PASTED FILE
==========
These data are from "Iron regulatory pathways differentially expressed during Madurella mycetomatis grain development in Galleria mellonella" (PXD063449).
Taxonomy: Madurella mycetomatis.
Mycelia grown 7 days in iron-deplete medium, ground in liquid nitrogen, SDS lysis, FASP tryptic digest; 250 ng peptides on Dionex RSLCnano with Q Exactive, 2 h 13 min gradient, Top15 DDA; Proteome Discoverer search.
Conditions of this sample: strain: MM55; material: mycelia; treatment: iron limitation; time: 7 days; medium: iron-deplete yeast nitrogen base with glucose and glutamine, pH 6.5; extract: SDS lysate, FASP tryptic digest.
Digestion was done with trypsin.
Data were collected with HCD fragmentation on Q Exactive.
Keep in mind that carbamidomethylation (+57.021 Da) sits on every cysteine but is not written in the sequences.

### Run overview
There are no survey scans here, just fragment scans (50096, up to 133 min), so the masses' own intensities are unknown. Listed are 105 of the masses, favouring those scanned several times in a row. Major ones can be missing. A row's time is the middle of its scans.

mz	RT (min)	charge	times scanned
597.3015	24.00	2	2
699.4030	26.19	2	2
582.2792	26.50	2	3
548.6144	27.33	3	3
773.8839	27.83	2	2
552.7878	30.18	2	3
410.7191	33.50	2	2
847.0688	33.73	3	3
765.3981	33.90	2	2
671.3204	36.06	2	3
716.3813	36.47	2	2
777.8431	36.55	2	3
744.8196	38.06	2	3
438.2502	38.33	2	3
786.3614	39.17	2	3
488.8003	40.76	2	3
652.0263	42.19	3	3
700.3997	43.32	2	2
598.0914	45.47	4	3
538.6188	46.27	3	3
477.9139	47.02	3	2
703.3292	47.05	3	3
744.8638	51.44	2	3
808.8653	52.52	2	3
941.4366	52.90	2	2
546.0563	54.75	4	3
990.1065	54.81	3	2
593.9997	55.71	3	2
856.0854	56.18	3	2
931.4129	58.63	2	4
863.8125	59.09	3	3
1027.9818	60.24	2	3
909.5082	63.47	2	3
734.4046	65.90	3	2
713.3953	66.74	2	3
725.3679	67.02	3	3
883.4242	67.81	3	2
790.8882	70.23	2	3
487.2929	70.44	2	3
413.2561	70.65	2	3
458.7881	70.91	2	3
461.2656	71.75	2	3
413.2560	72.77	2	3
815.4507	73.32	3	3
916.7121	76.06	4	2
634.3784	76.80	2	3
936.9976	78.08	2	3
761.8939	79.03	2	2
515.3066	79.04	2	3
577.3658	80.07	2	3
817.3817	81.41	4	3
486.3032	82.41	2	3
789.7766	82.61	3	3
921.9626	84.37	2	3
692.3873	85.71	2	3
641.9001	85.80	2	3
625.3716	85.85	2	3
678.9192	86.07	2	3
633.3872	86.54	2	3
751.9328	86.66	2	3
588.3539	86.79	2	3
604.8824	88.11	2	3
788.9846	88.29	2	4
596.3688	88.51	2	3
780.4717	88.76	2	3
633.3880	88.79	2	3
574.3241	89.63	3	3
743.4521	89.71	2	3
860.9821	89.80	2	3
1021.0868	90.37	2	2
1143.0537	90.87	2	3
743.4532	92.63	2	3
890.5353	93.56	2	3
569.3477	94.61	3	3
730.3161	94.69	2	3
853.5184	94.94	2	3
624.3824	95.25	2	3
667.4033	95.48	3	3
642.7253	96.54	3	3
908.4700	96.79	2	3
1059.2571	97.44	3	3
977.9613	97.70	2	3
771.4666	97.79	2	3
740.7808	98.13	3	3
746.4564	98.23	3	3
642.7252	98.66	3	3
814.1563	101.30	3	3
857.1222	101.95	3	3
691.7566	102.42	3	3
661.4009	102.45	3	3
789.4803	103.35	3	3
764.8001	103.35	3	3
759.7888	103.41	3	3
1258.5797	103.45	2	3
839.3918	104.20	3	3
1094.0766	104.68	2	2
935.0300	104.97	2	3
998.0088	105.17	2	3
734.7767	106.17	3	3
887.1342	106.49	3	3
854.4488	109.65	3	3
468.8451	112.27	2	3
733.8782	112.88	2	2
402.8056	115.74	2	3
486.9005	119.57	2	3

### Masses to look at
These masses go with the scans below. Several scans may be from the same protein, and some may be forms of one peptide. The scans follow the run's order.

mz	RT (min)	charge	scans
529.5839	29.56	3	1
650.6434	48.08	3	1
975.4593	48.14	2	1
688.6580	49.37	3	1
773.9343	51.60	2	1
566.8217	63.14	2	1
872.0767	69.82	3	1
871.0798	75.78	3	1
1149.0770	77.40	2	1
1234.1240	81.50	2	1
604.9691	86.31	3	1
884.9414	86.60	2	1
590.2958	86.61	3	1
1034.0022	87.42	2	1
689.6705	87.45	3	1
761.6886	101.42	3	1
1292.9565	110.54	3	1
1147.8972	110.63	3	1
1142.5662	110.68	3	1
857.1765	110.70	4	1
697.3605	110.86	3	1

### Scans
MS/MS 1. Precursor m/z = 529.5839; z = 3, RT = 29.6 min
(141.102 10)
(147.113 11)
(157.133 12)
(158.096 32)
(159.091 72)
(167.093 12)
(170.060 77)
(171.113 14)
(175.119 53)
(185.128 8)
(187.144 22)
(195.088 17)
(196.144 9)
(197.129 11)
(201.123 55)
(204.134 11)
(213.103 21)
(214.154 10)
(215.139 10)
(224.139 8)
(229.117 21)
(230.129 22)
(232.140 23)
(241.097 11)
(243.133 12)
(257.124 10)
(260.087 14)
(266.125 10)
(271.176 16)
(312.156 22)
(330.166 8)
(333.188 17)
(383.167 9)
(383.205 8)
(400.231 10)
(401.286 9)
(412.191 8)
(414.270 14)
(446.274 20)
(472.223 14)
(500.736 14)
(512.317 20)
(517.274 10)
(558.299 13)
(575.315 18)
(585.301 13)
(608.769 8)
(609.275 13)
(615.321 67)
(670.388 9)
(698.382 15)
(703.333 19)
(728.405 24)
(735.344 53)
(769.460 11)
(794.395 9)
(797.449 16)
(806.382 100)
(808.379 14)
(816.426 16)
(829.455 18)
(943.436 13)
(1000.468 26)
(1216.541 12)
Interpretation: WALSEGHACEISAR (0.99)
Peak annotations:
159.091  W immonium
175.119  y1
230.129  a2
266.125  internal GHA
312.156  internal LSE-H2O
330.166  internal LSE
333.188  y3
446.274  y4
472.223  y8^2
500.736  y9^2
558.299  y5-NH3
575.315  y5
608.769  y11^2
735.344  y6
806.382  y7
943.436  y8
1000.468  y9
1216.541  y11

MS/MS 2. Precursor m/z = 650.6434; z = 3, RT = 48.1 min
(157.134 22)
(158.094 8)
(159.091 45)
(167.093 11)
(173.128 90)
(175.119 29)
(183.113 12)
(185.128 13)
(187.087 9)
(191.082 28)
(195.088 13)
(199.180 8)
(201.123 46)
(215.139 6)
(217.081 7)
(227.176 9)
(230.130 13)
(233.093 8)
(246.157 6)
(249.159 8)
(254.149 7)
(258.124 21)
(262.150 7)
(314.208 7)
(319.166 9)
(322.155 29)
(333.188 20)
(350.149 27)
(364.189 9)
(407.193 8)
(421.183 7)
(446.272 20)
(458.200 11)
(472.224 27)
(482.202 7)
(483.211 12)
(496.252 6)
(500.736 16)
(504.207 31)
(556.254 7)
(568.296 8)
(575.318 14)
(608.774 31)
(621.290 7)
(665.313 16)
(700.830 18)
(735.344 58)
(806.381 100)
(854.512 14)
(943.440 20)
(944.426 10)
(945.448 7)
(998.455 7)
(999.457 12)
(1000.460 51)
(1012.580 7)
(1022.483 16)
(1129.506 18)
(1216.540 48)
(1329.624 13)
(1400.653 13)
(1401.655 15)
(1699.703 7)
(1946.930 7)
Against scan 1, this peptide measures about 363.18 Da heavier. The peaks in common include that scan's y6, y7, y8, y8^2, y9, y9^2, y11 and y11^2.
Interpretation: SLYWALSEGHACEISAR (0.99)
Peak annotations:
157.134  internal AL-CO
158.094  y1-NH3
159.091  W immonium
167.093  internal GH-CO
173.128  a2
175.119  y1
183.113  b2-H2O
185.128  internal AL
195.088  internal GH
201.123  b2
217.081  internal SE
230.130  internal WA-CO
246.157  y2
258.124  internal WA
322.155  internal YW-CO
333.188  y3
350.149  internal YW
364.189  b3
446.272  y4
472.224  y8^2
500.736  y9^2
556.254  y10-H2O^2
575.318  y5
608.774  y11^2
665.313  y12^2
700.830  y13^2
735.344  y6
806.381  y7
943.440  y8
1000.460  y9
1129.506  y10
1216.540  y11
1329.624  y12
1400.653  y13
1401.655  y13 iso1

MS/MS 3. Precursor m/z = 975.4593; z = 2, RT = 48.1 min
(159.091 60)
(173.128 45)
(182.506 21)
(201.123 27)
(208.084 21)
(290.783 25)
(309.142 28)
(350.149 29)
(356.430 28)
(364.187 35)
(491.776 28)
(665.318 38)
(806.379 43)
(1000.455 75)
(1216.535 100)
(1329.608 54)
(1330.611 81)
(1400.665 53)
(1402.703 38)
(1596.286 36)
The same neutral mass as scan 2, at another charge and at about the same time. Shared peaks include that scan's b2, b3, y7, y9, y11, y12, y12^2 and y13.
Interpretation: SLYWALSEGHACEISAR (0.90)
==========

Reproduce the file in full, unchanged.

These data are from "Iron regulatory pathways differentially expressed during Madurella mycetomatis grain development in Galleria mellonella" (PXD063449).
Taxonomy: Madurella mycetomatis.
Mycelia grown 7 days in iron-deplete medium, ground in liquid nitrogen, SDS lysis, FASP tryptic digest; 250 ng peptides on Dionex RSLCnano with Q Exactive, 2 h 13 min gradient, Top15 DDA; Proteome Discoverer search.
Conditions of this sample: strain: MM55; material: mycelia; treatment: iron limitation; time: 7 days; medium: iron-deplete yeast nitrogen base with glucose and glutamine, pH 6.5; extract: SDS lysate, FASP tryptic digest.
Digestion was done with trypsin.
Data were collected with HCD fragmentation on Q Exactive.
Keep in mind that carbamidomethylation (+57.021 Da) sits on every cysteine but is not written in the sequences.

### Run overview
There are no survey scans here, just fragment scans (50096, up to 133 min), so the masses' own intensities are unknown. Listed are 105 of the masses, favouring those scanned several times in a row. Major ones can be missing. A row's time is the middle of its scans.

mz	RT (min)	charge	times scanned
597.3015	24.00	2	2
699.4030	26.19	2	2
582.2792	26.50	2	3
548.6144	27.33	3	3
773.8839	27.83	2	2
552.7878	30.18	2	3
410.7191	33.50	2	2
847.0688	33.73	3	3
765.3981	33.90	2	2
671.3204	36.06	2	3
716.3813	36.47	2	2
777.8431	36.55	2	3
744.8196	38.06	2	3
438.2502	38.33	2	3
786.3614	39.17	2	3
488.8003	40.76	2	3
652.0263	42.19	3	3
700.3997	43.32	2	2
598.0914	45.47	4	3
538.6188	46.27	3	3
477.9139	47.02	3	2
703.3292	47.05	3	3
744.8638	51.44	2	3
808.8653	52.52	2	3
941.4366	52.90	2	2
546.0563	54.75	4	3
990.1065	54.81	3	2
593.9997	55.71	3	2
856.0854	56.18	3	2
931.4129	58.63	2	4
863.8125	59.09	3	3
1027.9818	60.24	2	3
909.5082	63.47	2	3
734.4046	65.90	3	2
713.3953	66.74	2	3
725.3679	67.02	3	3
883.4242	67.81	3	2
790.8882	70.23	2	3
487.2929	70.44	2	3
413.2561	70.65	2	3
458.7881	70.91	2	3
461.2656	71.75	2	3
413.2560	72.77	2	3
815.4507	73.32	3	3
916.7121	76.06	4	2
634.3784	76.80	2	3
936.9976	78.08	2	3
761.8939	79.03	2	2
515.3066	79.04	2	3
577.3658	80.07	2	3
817.3817	81.41	4	3
486.3032	82.41	2	3
789.7766	82.61	3	3
921.9626	84.37	2	3
692.3873	85.71	2	3
641.9001	85.80	2	3
625.3716	85.85	2	3
678.9192	86.07	2	3
633.3872	86.54	2	3
751.9328	86.66	2	3
588.3539	86.79	2	3
604.8824	88.11	2	3
788.9846	88.29	2	4
596.3688	88.51	2	3
780.4717	88.76	2	3
633.3880	88.79	2	3
574.3241	89.63	3	3
743.4521	89.71	2	3
860.9821	89.80	2	3
1021.0868	90.37	2	2
1143.0537	90.87	2	3
743.4532	92.63	2	3
890.5353	93.56	2	3
569.3477	94.61	3	3
730.3161	94.69	2	3
853.5184	94.94	2	3
624.3824	95.25	2	3
667.4033	95.48	3	3
642.7253	96.54	3	3
908.4700	96.79	2	3
1059.2571	97.44	3	3
977.9613	97.70	2	3
771.4666	97.79	2	3
740.7808	98.13	3	3
746.4564	98.23	3	3
642.7252	98.66	3	3
814.1563	101.30	3	3
857.1222	101.95	3	3
691.7566	102.42	3	3
661.4009	102.45	3	3
789.4803	103.35	3	3
764.8001	103.35	3	3
759.7888	103.41	3	3
1258.5797	103.45	2	3
839.3918	104.20	3	3
1094.0766	104.68	2	2
935.0300	104.97	2	3
998.0088	105.17	2	3
734.7767	106.17	3	3
887.1342	106.49	3	3
854.4488	109.65	3	3
468.8451	112.27	2	3
733.8782	112.88	2	2
402.8056	115.74	2	3
486.9005	119.57	2	3

### Masses to look at
These masses go with the scans below. Several scans may be from the same protein, and some may be forms of one peptide. The scans follow the run's order.

mz	RT (min)	charge	scans
529.5839	29.56	3	1
650.6434	48.08	3	1
975.4593	48.14	2	1
688.6580	49.37	3	1
773.9343	51.60	2	1
566.8217	63.14	2	1
872.0767	69.82	3	1
871.0798	75.78	3	1
1149.0770	77.40	2	1
1234.1240	81.50	2	1
604.9691	86.31	3	1
884.9414	86.60	2	1
590.2958	86.61	3	1
1034.0022	87.42	2	1
689.6705	87.45	3	1
761.6886	101.42	3	1
1292.9565	110.54	3	1
1147.8972	110.63	3	1
1142.5662	110.68	3	1
857.1765	110.70	4	1
697.3605	110.86	3	1

### Scans
MS/MS 1. Precursor m/z = 529.5839; z = 3, RT = 29.6 min
(141.102 10)
(147.113 11)
(157.133 12)
(158.096 32)
(159.091 72)
(167.093 12)
(170.060 77)
(171.113 14)
(175.119 53)
(185.128 8)
(187.144 22)
(195.088 17)
(196.144 9)
(197.129 11)
(201.123 55)
(204.134 11)
(213.103 21)
(214.154 10)
(215.139 10)
(224.139 8)
(229.117 21)
(230.129 22)
(232.140 23)
(241.097 11)
(243.133 12)
(257.124 10)
(260.087 14)
(266.125 10)
(271.176 16)
(312.156 22)
(330.166 8)
(333.188 17)
(383.167 9)
(383.205 8)
(400.231 10)
(401.286 9)
(412.191 8)
(414.270 14)
(446.274 20)
(472.223 14)
(500.736 14)
(512.317 20)
(517.274 10)
(558.299 13)
(575.315 18)
(585.301 13)
(608.769 8)
(609.275 13)
(615.321 67)
(670.388 9)
(698.382 15)
(703.333 19)
(728.405 24)
(735.344 53)
(769.460 11)
(794.395 9)
(797.449 16)
(806.382 100)
(808.379 14)
(816.426 16)
(829.455 18)
(943.436 13)
(1000.468 26)
(1216.541 12)
Interpretation: WALSEGHACEISAR (0.99)
Peak annotations:
159.091  W immonium
175.119  y1
230.129  a2
266.125  internal GHA
312.156  internal LSE-H2O
330.166  internal LSE
333.188  y3
446.274  y4
472.223  y8^2
500.736  y9^2
558.299  y5-NH3
575.315  y5
608.769  y11^2
735.344  y6
806.382  y7
943.436  y8
1000.468  y9
1216.541  y11

MS/MS 2. Precursor m/z = 650.6434; z = 3, RT = 48.1 min
(157.134 22)
(158.094 8)
(159.091 45)
(167.093 11)
(173.128 90)
(175.119 29)
(183.113 12)
(185.128 13)
(187.087 9)
(191.082 28)
(195.088 13)
(199.180 8)
(201.123 46)
(215.139 6)
(217.081 7)
(227.176 9)
(230.130 13)
(233.093 8)
(246.157 6)
(249.159 8)
(254.149 7)
(258.124 21)
(262.150 7)
(314.208 7)
(319.166 9)
(322.155 29)
(333.188 20)
(350.149 27)
(364.189 9)
(407.193 8)
(421.183 7)
(446.272 20)
(458.200 11)
(472.224 27)
(482.202 7)
(483.211 12)
(496.252 6)
(500.736 16)
(504.207 31)
(556.254 7)
(568.296 8)
(575.318 14)
(608.774 31)
(621.290 7)
(665.313 16)
(700.830 18)
(735.344 58)
(806.381 100)
(854.512 14)
(943.440 20)
(944.426 10)
(945.448 7)
(998.455 7)
(999.457 12)
(1000.460 51)
(1012.580 7)
(1022.483 16)
(1129.506 18)
(1216.540 48)
(1329.624 13)
(1400.653 13)
(1401.655 15)
(1699.703 7)
(1946.930 7)
Against scan 1, this peptide measures about 363.18 Da heavier. The peaks in common include that scan's y6, y7, y8, y8^2, y9, y9^2, y11 and y11^2.
Interpretation: SLYWALSEGHACEISAR (0.99)
Peak annotations:
157.134  internal AL-CO
158.094  y1-NH3
159.091  W immonium
167.093  internal GH-CO
173.128  a2
175.119  y1
183.113  b2-H2O
185.128  internal AL
195.088  internal GH
201.123  b2
217.081  internal SE
230.130  internal WA-CO
246.157  y2
258.124  internal WA
322.155  internal YW-CO
333.188  y3
350.149  internal YW
364.189  b3
446.272  y4
472.224  y8^2
500.736  y9^2
556.254  y10-H2O^2
575.318  y5
608.774  y11^2
665.313  y12^2
700.830  y13^2
735.344  y6
806.381  y7
943.440  y8
1000.460  y9
1129.506  y10
1216.540  y11
1329.624  y12
1400.653  y13
1401.655  y13 iso1

MS/MS 3. Precursor m/z = 975.4593; z = 2, RT = 48.1 min
(159.091 60)
(173.128 45)
(182.506 21)
(201.123 27)
(208.084 21)
(290.783 25)
(309.142 28)
(350.149 29)
(356.430 28)
(364.187 35)
(491.776 28)
(665.318 38)
(806.379 43)
(1000.455 75)
(1216.535 100)
(1329.608 54)
(1330.611 81)
(1400.665 53)
(1402.703 38)
(1596.286 36)
The same neutral mass as scan 2, at another charge and at about the same time. Shared peaks include that scan's b2, b3, y7, y9, y11, y12, y12^2 and y13.
Interpretation: SLYWALSEGHACEISAR (0.90)